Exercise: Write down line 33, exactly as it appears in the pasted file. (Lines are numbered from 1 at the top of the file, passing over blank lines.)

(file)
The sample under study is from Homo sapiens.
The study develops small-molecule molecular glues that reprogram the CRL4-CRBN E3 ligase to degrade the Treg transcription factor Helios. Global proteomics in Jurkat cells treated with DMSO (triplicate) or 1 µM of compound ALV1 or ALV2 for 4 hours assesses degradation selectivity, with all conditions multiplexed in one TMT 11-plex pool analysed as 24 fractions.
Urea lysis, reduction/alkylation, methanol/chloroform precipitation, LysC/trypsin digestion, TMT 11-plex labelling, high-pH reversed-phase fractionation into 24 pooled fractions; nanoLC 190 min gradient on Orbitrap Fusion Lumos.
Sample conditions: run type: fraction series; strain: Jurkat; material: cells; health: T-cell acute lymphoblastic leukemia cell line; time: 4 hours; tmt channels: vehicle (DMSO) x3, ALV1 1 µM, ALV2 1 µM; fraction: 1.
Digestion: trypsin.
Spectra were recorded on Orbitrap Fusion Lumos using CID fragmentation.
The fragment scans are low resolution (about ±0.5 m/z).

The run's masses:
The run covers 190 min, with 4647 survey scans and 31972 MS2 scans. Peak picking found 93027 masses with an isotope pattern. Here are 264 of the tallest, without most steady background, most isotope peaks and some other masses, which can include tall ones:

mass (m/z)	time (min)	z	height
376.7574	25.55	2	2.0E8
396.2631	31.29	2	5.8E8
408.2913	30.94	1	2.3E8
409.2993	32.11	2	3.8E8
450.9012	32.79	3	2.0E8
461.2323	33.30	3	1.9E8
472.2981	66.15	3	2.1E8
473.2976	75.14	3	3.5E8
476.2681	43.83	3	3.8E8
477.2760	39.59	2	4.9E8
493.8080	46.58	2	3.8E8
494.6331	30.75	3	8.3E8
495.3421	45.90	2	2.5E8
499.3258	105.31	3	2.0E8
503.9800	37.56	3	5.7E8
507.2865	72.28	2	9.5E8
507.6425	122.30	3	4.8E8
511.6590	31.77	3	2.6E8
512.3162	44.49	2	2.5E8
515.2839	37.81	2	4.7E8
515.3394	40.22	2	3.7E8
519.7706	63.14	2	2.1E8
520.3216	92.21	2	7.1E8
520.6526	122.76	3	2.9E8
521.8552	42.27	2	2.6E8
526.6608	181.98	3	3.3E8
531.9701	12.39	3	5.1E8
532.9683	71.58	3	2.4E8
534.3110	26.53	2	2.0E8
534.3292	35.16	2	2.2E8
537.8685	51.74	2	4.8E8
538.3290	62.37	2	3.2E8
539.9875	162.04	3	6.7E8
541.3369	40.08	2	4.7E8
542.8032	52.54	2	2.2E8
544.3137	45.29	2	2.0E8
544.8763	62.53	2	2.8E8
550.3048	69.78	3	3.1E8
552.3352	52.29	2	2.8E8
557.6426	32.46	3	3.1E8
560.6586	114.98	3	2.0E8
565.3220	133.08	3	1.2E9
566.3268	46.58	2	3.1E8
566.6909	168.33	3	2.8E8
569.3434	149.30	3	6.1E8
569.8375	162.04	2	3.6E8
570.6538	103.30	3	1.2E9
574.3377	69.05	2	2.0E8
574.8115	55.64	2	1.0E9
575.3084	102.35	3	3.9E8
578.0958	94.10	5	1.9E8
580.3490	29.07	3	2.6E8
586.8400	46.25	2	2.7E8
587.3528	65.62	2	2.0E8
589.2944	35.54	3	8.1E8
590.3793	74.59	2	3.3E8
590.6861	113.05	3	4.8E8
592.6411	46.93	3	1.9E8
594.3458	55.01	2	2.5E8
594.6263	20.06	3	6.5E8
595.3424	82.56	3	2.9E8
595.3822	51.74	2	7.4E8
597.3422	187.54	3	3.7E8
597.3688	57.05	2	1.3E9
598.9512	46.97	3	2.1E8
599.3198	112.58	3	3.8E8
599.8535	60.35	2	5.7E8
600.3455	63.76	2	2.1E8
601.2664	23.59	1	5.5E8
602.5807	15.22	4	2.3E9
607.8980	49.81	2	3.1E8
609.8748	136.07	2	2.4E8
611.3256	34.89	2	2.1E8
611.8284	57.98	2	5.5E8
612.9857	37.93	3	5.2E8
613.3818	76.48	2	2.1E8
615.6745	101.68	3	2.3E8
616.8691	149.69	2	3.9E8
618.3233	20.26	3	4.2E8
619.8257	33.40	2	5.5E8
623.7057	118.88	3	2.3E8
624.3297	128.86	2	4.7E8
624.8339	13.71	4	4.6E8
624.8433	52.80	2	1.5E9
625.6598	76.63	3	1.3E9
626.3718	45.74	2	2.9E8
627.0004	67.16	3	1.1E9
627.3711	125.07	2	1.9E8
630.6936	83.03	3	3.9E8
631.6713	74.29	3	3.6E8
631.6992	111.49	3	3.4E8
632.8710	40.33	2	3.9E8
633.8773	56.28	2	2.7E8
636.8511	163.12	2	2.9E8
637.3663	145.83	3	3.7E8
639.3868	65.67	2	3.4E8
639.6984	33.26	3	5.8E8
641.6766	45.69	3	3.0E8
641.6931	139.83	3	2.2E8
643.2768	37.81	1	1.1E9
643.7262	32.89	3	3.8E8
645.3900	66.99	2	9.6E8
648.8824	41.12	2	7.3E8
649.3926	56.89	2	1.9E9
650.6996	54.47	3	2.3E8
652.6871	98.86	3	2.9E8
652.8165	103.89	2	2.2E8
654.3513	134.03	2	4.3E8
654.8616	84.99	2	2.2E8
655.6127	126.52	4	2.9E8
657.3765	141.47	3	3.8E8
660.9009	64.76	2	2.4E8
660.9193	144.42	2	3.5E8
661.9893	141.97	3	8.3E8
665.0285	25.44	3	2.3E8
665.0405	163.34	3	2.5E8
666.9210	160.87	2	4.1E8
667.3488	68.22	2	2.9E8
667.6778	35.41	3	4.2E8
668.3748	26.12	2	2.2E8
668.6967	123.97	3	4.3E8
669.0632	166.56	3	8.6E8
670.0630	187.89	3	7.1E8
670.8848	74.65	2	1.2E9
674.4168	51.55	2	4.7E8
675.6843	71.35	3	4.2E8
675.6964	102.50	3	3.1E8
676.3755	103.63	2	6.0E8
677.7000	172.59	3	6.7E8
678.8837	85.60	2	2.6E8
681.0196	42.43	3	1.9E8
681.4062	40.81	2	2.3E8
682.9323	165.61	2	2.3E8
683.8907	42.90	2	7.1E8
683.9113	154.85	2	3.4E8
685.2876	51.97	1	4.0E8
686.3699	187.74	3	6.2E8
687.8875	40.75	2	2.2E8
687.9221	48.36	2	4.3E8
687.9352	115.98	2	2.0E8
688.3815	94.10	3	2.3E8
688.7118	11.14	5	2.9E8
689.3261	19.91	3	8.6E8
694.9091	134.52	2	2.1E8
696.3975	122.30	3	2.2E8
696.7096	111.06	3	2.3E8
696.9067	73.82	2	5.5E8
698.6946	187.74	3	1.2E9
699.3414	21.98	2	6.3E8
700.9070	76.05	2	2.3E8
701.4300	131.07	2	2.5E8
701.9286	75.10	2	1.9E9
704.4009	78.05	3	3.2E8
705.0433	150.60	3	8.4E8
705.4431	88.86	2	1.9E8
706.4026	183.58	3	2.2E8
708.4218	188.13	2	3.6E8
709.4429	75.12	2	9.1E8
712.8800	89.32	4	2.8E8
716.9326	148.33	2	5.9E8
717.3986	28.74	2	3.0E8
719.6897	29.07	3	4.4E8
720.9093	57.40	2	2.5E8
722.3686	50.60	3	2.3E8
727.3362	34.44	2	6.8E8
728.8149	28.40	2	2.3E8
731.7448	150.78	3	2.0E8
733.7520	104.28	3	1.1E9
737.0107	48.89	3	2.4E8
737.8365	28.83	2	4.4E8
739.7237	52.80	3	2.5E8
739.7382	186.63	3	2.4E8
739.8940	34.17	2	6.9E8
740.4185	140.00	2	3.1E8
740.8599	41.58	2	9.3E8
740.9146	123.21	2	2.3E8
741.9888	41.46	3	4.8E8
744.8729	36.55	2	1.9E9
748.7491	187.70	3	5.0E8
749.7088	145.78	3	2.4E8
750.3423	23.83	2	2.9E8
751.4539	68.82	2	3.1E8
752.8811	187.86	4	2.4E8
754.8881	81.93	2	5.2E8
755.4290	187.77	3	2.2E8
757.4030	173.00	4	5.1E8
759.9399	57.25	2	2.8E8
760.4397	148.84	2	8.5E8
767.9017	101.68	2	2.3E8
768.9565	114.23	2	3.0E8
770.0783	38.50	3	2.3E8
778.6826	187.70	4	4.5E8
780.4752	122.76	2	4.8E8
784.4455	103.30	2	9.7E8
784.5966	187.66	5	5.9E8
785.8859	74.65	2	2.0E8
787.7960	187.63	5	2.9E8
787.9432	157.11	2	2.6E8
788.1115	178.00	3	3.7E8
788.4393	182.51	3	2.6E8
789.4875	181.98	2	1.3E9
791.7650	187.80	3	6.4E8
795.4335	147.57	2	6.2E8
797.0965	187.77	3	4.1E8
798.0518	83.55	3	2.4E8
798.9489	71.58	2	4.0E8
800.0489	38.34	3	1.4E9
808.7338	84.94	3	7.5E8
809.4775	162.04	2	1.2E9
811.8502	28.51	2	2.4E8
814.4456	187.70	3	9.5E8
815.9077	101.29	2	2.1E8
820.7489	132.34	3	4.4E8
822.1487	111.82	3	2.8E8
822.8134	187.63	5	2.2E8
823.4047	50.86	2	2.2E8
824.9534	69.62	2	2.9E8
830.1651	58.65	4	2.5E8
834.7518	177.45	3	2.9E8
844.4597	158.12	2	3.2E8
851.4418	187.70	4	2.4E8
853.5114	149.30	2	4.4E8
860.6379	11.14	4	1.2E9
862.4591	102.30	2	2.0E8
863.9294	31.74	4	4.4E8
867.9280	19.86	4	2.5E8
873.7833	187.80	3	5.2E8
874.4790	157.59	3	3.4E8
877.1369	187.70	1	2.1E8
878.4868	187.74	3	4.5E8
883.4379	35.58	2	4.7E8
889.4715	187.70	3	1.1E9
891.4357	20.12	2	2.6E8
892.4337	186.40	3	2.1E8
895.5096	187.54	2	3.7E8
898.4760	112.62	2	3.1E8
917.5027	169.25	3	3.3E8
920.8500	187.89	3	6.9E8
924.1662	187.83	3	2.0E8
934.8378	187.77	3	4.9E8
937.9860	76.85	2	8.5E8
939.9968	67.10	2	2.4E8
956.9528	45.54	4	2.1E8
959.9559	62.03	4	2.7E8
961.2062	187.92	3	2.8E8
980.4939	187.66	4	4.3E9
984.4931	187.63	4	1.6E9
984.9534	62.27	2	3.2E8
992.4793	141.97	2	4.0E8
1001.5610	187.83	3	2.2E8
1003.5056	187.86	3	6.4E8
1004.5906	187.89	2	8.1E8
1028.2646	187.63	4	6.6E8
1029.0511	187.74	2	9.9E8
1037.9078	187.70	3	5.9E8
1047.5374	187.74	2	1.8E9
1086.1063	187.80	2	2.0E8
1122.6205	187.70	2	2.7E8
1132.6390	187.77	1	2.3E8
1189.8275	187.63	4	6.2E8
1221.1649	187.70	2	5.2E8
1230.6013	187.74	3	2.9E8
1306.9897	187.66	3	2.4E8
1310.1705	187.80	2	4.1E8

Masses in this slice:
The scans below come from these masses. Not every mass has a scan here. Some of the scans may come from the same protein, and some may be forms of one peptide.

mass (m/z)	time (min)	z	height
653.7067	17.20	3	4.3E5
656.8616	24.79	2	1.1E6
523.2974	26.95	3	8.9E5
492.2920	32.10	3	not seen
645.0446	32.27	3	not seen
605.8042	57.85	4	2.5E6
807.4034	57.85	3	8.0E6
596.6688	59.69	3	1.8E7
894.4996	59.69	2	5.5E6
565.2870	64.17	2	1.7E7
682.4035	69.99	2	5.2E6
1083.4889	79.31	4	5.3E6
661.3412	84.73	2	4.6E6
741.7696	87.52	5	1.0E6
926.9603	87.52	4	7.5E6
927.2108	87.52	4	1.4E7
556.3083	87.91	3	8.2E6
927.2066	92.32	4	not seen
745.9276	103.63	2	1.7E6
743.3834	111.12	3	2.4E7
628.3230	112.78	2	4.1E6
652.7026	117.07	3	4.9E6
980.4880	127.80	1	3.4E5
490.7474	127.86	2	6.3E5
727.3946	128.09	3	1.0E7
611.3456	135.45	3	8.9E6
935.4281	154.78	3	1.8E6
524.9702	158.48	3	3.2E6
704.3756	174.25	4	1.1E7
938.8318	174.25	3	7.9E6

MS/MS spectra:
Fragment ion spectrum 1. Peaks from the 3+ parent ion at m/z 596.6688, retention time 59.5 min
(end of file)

520.3216	92.21	2	7.1E8